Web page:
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Waldenström’s macroglobulinemia


ASPEN - Zanubrutinib vs Ibrutinib

Learn more about the ASPEN study and Waldenström’s macroglobulinemia.

The ASPEN trial: zanubrutinib vs ibrutinib for Waldenström’s macroglobulinemia

Study design

The ASPEN trial randomized patients with Waldenström's macroglobulinemia to either ibrutinib or zanubrutinib, and included 229 patients (both treatment‑naïve and relapsed or refractory) in 2 cohorts: a randomized cohort (cohort 1) consisting of 201 patients with a MYD88 mutation1,2,3 and a non‑randomized cohort (cohort 2) with 28 wild type/undetermined patients.2,3,4

  • Patients with MYD​88L265P disease were assigned 1:1 to receive ibrutinib (420 mg once daily) or zanubrutinib (160 mg twice daily), in 28-day cycles until progressive disease (PD) or intolerance (Cohort 1, N=201).1
    • The majority of patients in both arms were relapsed/refractory (R/R; >80%), with a treatment-naïve (TN) minority (<20%).
    • Stratification factors included CXCR4 status (CXCR4WHIM/CXCR4WT) and number of lines of previous therapy (0, 1-3, or >3).
  • Patients with wild-type MYD88 (MYD​88WT) disease/undetermined MYD88 mutation status received zanubrutinib until PD on a third non-randomized arm (Cohort 2, N=28).2


ASPEN Study Design: Waldenström's macroglobulinemia

Figure 1: Study design of the ASPEN trial. Derived from Tam CS, et al. Blood. 2020; 136(18):2038-2050, Dimopoulos M, et al. Blood Adv.


Results – cohort 1 (MYD​88L265P)


  • No patient achieved a complete response (CR).
  • After a median follow-up time of 19.4 months the frequency of very good partial responses (VGPRs) was higher among zanubrutinib patients than ibrutinib patients (Figure 2).1

Progression-free survival (PFS) and overall survival (OS)

  • After median follow-up for PFS of 18.0 and 18.5 months, 15 (15%) zanubrutinib patients and 16 (16%) ibrutinib patients progressed or died.
  • Median PFS was not reached for either arm
  • Event-free rates at 18 months were comparable: 85% and 84% overall (86% and 82% for R/R patients).
  • Six (3 R/R; 3 TN) zanubrutinib patients and eight (8 R/R; 0 TN) ibrutinib patients died; estimated OS rates at 18 months were 97% and 93%, respectively.1


ASPEN study: Figure 1. Very good partial response rates (VGPRs). Derived from Tam et al, 2020.4 - Waldenström’s macroglobulinemia

Figure 2. Very good partial response rates (VGPRs). Derived from Tam CS, et al. Blood. 2020; 136(18):2038-2050.1



  • The most common treatment-emergent adverse events (TEAEs) (reported in >20% of patients) among zanubrutinib patients were neutropenia, upper respiratory infection, and diarrhea (figure 3)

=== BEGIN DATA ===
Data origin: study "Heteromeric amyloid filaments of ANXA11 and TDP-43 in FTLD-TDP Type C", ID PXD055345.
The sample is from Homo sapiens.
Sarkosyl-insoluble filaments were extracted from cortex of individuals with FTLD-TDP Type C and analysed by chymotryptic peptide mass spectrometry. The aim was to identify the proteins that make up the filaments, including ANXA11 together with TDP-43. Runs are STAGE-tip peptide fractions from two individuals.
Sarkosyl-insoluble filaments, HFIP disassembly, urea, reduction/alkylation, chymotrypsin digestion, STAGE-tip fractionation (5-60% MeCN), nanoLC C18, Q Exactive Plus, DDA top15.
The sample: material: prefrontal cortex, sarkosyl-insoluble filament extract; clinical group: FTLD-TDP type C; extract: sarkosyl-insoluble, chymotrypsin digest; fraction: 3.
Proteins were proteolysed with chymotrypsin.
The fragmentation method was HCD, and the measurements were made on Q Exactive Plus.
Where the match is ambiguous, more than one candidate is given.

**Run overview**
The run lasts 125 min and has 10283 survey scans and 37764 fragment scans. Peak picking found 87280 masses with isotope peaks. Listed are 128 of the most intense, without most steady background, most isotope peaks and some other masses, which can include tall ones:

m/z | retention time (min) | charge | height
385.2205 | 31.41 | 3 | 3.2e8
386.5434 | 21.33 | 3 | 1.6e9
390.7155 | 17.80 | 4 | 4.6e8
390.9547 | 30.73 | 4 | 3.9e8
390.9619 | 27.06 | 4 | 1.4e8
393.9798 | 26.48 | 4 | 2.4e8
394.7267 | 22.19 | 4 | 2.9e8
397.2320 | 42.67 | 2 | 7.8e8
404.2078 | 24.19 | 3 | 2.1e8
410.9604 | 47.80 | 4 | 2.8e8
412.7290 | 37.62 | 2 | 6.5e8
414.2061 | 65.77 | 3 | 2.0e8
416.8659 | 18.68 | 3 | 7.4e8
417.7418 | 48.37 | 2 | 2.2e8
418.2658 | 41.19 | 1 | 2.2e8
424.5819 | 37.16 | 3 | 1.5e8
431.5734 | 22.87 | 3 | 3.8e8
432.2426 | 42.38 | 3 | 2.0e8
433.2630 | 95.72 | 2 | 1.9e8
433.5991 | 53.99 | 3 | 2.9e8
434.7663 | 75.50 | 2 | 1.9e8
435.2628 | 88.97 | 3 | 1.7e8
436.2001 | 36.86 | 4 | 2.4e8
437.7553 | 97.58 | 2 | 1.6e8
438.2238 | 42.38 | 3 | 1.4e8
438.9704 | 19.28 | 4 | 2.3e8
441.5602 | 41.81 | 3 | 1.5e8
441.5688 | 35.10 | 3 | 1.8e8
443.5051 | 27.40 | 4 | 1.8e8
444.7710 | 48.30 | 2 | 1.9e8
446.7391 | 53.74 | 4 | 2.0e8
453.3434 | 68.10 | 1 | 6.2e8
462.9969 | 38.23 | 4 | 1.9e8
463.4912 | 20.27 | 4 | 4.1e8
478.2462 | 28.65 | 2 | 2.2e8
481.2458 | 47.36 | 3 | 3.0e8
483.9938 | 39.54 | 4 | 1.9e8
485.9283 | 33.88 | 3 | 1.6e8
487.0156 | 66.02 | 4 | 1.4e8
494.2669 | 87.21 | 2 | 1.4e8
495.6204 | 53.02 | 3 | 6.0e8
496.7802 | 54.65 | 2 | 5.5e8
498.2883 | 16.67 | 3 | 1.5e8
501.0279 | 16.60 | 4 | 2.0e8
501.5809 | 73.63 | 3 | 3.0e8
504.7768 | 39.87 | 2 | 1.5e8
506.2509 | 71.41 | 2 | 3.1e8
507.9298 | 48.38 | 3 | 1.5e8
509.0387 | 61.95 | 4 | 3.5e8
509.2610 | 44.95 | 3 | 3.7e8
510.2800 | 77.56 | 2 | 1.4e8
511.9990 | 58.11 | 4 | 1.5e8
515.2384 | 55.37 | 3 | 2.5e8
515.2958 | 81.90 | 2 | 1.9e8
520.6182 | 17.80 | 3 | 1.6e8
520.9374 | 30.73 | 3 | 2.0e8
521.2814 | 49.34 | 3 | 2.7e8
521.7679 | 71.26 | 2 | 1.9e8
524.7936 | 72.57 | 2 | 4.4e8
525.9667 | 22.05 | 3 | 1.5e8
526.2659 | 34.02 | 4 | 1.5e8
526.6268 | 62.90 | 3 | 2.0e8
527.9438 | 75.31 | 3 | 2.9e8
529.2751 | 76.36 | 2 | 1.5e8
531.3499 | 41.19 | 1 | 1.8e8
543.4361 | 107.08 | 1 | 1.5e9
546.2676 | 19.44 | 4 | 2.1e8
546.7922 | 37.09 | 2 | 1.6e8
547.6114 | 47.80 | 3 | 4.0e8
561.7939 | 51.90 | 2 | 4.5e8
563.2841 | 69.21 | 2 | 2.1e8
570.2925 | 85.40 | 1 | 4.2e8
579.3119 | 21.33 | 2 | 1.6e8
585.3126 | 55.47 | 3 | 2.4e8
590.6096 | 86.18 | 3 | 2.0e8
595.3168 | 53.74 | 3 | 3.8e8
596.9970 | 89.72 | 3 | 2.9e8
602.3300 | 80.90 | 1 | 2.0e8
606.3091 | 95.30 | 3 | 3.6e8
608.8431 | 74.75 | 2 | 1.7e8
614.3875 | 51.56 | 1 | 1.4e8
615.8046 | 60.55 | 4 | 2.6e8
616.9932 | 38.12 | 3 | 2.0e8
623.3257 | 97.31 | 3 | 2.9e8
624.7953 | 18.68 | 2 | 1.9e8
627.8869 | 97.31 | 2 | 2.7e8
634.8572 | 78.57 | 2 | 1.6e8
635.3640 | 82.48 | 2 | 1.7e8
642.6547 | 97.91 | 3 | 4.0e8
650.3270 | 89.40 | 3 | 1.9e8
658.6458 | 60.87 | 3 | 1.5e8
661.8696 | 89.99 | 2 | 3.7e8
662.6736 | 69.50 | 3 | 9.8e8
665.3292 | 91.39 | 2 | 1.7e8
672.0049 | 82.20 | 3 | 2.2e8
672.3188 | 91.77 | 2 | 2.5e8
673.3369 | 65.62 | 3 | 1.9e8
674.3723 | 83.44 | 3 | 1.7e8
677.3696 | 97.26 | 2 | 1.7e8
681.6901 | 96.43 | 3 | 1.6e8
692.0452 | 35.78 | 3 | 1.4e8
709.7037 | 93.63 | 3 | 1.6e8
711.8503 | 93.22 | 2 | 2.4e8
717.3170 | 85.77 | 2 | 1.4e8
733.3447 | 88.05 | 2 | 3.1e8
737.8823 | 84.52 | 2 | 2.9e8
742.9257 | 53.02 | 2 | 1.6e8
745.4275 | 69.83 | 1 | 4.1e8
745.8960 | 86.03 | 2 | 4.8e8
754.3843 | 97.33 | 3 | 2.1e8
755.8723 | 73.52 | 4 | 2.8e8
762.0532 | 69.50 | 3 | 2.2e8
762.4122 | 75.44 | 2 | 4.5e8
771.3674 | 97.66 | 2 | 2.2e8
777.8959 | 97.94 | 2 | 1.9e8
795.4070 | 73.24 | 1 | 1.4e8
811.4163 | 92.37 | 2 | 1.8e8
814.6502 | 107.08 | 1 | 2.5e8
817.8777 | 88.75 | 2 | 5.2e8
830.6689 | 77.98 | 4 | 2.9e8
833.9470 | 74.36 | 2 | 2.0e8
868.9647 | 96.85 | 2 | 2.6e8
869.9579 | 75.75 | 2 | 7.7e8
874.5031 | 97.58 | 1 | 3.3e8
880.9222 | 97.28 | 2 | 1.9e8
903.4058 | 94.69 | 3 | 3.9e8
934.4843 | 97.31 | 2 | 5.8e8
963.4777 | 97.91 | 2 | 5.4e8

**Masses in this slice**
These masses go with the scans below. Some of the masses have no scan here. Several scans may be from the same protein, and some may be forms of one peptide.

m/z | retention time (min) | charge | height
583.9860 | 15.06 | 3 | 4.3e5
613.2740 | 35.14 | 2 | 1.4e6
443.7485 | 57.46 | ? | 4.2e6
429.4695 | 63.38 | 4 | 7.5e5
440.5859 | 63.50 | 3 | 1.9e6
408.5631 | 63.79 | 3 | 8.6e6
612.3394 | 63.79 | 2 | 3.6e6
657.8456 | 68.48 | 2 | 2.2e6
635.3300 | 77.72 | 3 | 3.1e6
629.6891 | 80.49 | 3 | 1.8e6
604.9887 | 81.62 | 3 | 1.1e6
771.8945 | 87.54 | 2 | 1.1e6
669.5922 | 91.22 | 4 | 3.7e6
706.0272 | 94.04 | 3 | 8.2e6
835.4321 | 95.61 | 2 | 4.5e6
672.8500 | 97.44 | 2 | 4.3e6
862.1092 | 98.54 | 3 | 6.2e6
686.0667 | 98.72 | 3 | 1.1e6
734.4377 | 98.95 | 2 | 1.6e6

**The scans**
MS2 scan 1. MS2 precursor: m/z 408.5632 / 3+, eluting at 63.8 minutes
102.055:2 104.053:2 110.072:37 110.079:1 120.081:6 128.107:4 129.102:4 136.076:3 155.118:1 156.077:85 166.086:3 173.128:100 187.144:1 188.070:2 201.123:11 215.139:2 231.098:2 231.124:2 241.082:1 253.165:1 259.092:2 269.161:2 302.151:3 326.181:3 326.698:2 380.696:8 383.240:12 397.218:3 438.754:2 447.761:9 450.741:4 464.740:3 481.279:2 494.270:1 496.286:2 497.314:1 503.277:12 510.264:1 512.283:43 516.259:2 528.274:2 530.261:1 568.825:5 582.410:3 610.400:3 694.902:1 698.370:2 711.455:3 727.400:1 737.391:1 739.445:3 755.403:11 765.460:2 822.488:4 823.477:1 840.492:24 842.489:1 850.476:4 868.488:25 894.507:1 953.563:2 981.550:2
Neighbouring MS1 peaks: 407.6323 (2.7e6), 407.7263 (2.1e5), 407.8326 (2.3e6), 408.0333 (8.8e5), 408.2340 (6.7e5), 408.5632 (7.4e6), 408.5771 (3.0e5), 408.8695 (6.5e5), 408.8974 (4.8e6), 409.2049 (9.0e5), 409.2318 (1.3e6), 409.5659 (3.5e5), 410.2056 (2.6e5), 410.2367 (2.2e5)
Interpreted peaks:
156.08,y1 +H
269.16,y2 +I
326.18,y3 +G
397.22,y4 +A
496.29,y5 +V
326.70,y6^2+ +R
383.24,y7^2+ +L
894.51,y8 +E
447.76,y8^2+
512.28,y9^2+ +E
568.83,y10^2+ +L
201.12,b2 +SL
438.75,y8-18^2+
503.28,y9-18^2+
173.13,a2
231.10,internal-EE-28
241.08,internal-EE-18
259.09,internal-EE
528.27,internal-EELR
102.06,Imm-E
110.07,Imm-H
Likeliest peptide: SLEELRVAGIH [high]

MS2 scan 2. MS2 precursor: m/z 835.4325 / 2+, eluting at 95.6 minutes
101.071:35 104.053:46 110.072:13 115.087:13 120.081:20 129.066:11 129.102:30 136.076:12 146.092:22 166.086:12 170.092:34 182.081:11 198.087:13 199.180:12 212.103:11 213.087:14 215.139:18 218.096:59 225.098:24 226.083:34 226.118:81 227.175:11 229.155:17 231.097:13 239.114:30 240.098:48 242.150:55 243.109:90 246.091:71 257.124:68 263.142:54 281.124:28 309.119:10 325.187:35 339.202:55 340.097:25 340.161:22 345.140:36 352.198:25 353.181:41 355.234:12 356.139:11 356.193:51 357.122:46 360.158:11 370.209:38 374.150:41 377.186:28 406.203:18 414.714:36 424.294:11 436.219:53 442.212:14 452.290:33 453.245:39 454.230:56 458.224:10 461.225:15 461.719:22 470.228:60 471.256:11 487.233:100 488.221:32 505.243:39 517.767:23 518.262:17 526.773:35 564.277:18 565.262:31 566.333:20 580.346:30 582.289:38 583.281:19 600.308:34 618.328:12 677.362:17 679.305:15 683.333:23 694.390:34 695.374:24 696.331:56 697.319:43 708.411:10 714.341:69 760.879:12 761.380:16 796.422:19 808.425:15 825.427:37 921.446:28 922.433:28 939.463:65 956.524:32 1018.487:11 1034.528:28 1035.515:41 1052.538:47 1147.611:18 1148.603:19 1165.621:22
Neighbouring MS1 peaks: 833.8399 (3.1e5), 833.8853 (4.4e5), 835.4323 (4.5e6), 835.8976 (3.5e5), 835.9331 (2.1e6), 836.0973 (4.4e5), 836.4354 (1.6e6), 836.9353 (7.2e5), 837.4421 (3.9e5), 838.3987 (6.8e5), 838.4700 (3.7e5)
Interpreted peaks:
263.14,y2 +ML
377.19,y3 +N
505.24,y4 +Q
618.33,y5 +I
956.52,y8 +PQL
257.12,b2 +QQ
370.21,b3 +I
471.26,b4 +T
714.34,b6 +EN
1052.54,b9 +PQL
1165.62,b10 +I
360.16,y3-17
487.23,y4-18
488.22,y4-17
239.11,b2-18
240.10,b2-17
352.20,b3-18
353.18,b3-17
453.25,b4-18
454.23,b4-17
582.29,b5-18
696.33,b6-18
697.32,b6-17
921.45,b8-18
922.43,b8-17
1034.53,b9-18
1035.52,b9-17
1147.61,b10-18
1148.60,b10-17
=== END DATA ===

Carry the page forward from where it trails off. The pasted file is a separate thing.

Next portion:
• The most common TEAEs among ibrutinib patients were diarrhea, upper respiratory infection, contusion, and muscle spasms (figure 3).
  • Grade ≥3 AEs were reported in 63% and 58% of ibrutinib and zanubrutinib patients, respectively.
  • Grade ≥3 hypertension and pneumonia were reported at a ≥5% higher incidence among ibrutinib patients vs zanubrutinib patients.
  • Grade ≥3 neutropenia was reported at a ≥5% higher incidence among zanubrutinib patients.1


ASPEN study: Figure 2. treatment-emergent adverse events (TRAEs) - Waldenström’s macroglobulinemia

Figure 3. Most common any-grade treatment-emergent adverse events (TEAEs). Derived from Tam CS, et al. Blood. 2020; 136(18):2038-2050.1

Results - cohort 2 (MYD​88WT)


  • In 26 confirmed MYD​88WT patients, the overall response rate (ORR) was 81%, with a major response rate (MRR) of 50.0%, including a VGPR of 27%.4

Progression-free survival (PFS) and overall survival (OS)

  • At 18 months, the estimated PFS and OS rates were 68% and 88%, respectively while the median duration of response (DOR) was not reached.4



  • The most frequently reported AEs were diarrhea, anemia, contusion, pyrexia, and upper respiratory tract infection.
  • Only two patients discontinued zanubrutinib due to AEs.4



  • Although not statistically significant, a higher rate of IRC-assessed VGPR was observed for zanubrutinib vs ibrutinib (28% vs 19%, respectively) after a median follow-up of 19.4 months in patients with MYD​88L265P WM.1
  • The incidence and severity of most BTK-associated toxicities (including atrial fibrillation) were lower with zanubrutinib than ibrutinib.
  • Zanubrutinib showed clinically meaningful antitumor activity and was considered well tolerated with a low discontinuation rate due to AEs, in patients with MYD​88WT WM.4


1.Tam CS, Opat S, D’Sa S, et al. A randomized phase 3 trial of zanubrutinib vs ibrutinib in symptomatic Waldenström macroglobulinemia: the ASPEN study. Blood 2020:136(18);2038-2050.
2.ASPEN trial on ClinicalTrials.gov A Study Comparing BGB-3111 and Ibrutinib in Participants With Waldenström's Macroglobulinemia (WM) (ASPEN). Available from; https://clinicaltrials.gov/ct2/show/NCT03053440. Accessed February 12th, 2022.
3.ASPEN trial in the EU clinical trials register A Phase 3, Randomized, Open-Label, Multicenter Study Comparing the Efficacy and Safety of the Bruton’s Tyrosine Kinase (BTK) Inhibitors BGB-3111 and Ibrutinib in Subjects with Waldenström’s Macroglobulinemia. Available from; https://www.clinicaltrialsregister.eu/ctr-search/search?query=zanubrutinib+waldenstrom. Accessed February 12th, 2022
4.Dimopoulos M, Sanz RG, Lee H, et al. Zanubrutinib for the treatment of MYD88 wild-type Waldenström macroglobulinemia: a substudy of the phase 3 ASPEN trial. Blood Adv 2020: 4(23);6009–6018.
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